Helping you create art with salvaged urban lumber.
Local reclaimed logs for your craftsmanship. Small-scale logging, custom milling, kiln drying, precise planing, and firewood.
WHO WE ARE
The vision for Harmony Hardwoods is born from a deep love of nature, and working with trees. We are proud to be a small mill that specializes in salvaging and reclaiming logs from the local tree trimming industry. Each log is carefully sawn to minimize waste and to bring out the best of grain and color –an art– helping you to create art for generations.
what we do
To avoid shrinkage and cracking all lumber needs to be dried prior to use in crafting furniture. Our solar kiln uses heat from the sun and minimal power to run fans. We are happy to kiln dry your lumber at $.50 per BF or $50 minimum.
After drying lumber, planing is the next step in making quality furniture. A planer removes saw tooth marks and leaves a smooth surface. We offer two options:
1. Skip planing. This gives you one side that is mostly smooth. $.25 per BF
2. Planed. This gives two clean faces $.50
— $25 minimum
We offer both hard and soft wood firewood. Hard wood includes hickory, beech, oak, ash, and hard maple at $75 per cord (rick). Softwood includes species like soft maple, cherry, poplar, and pine at $65 per cord (rick).
What We Value
VIEW OUR SELECTION
Below is a list of common hardwood species, we may not have all of these in stock at all times. Contact us to check current availability and get a quote, prices shown may not reflect current market conditions.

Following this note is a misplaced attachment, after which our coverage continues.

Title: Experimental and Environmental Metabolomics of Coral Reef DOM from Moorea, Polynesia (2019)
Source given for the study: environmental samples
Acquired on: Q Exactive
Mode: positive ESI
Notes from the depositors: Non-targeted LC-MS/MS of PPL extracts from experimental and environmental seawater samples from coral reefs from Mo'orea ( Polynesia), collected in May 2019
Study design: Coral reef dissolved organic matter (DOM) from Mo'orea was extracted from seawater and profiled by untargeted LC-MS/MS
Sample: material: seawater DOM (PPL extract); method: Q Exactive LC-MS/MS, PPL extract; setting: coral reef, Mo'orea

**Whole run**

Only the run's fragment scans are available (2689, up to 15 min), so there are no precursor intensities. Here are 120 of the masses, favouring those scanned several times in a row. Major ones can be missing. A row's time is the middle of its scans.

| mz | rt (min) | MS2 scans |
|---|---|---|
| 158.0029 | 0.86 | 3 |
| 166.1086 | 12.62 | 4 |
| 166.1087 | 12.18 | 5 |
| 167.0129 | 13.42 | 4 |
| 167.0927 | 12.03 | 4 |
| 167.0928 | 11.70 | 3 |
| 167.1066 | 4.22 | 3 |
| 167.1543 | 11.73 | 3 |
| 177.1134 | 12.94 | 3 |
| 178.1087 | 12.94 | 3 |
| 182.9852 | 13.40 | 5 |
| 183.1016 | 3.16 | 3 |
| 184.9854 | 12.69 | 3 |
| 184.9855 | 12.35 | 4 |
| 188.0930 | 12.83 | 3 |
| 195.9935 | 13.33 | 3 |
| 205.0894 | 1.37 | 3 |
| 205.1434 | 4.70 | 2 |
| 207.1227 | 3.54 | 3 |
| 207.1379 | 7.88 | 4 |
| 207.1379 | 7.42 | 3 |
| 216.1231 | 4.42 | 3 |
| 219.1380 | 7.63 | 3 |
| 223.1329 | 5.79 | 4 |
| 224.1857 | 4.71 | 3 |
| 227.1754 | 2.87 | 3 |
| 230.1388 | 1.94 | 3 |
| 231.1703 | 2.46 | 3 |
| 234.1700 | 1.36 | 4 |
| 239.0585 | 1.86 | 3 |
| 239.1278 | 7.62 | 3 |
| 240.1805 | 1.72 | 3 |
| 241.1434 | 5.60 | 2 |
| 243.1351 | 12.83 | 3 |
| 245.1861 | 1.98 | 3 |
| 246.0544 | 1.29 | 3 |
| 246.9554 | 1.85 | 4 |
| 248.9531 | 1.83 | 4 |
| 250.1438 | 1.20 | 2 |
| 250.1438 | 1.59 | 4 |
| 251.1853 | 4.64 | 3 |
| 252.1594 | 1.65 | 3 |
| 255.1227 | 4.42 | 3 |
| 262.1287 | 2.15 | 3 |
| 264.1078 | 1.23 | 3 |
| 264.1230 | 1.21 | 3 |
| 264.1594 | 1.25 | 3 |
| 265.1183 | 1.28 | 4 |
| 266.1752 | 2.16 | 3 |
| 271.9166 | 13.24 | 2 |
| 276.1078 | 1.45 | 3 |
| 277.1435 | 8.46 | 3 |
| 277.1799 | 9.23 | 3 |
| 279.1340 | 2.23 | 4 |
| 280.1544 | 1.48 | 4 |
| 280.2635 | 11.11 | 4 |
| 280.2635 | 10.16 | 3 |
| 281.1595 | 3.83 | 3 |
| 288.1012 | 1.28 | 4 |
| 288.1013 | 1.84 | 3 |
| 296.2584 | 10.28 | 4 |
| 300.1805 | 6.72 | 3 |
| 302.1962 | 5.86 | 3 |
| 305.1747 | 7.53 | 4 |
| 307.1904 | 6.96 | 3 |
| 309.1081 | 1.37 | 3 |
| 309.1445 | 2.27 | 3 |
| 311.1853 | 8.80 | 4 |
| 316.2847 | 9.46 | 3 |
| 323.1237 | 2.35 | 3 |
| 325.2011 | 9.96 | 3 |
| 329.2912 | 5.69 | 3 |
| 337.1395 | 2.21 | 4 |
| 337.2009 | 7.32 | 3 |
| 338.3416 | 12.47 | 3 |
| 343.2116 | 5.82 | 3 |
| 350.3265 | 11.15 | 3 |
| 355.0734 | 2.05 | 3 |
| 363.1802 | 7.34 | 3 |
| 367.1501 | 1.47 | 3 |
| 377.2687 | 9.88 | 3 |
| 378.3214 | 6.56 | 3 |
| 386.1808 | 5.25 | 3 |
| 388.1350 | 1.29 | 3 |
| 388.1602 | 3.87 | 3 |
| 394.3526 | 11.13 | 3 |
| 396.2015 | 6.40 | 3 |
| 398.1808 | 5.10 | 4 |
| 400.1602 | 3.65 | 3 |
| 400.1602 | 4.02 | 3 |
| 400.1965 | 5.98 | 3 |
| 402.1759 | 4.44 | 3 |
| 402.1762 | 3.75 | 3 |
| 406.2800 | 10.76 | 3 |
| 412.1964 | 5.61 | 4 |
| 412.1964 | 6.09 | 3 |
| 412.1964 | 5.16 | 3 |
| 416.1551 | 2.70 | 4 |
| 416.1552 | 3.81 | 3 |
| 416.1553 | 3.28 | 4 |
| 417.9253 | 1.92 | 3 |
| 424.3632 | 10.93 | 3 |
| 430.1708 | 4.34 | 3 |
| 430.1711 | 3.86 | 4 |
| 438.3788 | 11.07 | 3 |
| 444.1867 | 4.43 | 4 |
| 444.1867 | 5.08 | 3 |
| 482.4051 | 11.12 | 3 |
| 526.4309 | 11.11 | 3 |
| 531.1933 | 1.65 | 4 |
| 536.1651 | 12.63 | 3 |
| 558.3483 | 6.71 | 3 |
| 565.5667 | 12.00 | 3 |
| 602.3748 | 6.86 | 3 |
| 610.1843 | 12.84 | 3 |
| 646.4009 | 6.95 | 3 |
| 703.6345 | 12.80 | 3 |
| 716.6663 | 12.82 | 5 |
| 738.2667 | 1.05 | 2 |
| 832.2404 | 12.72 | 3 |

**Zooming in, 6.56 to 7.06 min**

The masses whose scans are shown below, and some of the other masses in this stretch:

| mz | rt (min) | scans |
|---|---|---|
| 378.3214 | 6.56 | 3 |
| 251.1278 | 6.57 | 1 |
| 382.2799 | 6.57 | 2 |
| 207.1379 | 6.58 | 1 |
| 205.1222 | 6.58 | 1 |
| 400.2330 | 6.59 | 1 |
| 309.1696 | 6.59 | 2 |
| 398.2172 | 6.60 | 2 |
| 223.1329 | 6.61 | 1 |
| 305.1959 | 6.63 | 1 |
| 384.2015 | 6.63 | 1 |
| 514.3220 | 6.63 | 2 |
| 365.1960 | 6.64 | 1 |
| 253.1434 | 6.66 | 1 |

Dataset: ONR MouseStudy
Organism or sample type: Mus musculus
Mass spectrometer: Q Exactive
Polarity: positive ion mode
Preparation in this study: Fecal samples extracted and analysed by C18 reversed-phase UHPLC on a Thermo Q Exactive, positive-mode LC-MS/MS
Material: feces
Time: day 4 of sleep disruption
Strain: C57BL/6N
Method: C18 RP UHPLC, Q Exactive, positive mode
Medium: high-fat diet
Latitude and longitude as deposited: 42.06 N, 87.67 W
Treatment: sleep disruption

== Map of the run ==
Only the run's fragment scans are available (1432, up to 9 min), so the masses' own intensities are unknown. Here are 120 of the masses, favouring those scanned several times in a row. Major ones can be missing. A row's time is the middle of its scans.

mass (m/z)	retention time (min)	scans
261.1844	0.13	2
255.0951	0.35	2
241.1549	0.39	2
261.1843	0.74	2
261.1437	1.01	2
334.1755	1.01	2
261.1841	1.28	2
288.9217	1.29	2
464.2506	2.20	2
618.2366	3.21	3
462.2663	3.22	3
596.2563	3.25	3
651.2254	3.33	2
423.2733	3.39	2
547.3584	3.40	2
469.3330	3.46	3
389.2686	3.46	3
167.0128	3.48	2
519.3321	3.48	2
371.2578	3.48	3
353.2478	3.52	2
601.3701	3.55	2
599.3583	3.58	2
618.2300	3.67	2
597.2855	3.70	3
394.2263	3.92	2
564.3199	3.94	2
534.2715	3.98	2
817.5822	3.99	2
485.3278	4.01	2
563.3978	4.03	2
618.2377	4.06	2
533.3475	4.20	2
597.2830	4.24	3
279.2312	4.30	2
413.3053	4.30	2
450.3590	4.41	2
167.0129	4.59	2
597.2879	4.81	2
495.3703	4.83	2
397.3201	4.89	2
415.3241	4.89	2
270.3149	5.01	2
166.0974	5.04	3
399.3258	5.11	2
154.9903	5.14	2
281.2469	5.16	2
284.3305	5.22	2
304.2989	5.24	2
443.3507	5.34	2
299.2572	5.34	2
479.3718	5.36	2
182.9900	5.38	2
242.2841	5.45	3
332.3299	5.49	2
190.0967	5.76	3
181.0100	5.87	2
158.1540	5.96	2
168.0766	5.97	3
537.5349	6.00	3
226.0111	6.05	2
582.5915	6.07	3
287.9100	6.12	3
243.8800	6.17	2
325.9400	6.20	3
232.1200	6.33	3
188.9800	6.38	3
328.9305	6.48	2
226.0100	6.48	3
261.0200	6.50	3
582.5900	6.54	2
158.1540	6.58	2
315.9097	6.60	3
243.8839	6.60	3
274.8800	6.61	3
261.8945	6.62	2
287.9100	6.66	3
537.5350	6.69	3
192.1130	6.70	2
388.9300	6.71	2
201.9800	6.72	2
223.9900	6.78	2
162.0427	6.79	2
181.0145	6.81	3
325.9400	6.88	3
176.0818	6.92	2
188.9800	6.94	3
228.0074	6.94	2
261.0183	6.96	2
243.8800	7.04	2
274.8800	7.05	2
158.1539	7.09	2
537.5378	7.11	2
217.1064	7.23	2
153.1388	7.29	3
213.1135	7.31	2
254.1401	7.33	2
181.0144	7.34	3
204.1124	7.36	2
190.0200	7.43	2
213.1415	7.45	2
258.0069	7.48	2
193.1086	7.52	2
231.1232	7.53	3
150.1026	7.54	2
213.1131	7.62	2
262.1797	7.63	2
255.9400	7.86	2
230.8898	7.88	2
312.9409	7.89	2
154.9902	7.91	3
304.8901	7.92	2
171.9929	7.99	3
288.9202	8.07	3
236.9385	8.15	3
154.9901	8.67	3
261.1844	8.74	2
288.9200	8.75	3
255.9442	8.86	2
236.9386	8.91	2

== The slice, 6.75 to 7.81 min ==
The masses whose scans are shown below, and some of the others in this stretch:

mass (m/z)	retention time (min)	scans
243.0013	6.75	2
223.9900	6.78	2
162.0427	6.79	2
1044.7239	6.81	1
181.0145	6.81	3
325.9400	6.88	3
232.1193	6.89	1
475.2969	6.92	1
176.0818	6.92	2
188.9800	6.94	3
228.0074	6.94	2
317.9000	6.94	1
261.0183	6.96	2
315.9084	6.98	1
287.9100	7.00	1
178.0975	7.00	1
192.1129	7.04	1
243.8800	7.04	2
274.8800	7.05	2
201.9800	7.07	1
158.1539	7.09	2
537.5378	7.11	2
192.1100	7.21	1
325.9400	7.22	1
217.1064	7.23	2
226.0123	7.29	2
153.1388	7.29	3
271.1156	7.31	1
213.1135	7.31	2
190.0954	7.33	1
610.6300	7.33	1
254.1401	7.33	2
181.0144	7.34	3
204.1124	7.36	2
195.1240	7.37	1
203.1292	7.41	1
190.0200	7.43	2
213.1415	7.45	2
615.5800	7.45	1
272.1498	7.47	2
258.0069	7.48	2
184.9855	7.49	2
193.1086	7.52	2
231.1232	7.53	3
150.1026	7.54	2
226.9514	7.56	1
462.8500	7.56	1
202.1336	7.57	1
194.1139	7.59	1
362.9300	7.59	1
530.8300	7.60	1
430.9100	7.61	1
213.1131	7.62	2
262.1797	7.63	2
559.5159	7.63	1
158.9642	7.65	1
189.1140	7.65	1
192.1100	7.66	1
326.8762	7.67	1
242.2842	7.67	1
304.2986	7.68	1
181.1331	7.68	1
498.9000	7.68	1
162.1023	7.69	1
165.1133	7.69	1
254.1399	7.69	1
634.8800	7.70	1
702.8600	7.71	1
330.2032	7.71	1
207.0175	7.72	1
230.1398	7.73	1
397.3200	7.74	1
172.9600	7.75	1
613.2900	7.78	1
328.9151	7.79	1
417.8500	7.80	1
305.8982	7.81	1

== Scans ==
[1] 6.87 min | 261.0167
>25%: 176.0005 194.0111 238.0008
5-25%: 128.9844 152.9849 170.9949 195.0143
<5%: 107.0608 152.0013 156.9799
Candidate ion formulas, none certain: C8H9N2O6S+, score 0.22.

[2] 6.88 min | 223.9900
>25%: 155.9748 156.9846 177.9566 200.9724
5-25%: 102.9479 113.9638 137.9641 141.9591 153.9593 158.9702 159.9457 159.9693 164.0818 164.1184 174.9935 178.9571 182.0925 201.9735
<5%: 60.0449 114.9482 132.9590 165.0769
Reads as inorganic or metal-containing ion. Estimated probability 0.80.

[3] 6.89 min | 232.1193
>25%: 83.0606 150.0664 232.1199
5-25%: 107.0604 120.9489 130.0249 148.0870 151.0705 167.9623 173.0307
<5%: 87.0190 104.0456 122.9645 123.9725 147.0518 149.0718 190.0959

Visit our Etsy store to see our listed pieces there, feel free to contact us directly for local pickup options.
“The wood slabs from Harmony Hardwoods are of excellent quality, but the real reason I do business with Jason is because of his service and helpful attitude. The focus is on finding solutions with you.”
– Joseph Miller
get to know the founder
Meet Jason Stoll
My love for nature and trees is inherited. My great grandfather Gascho loved caring for the bush, and maple syrup was always boiled in the spring. He used to relate the story of an old farmer who one day worked all day in the bush walking from tree to tree to gather the sap and then boiling it down to syrup, (it takes 40-50 gallons of sap for one gallon of syrup). At the end of the day as the old farmer walked home with his small bucket of finished syrup he tripped on a root and fell, spilling the entire days work. Bone tired, and bruised in the fall the old fellow couldn’t help shedding a couple tears as he sat beside the path for a few minutes. But then what was there to do but get up and do it all again tomorrow.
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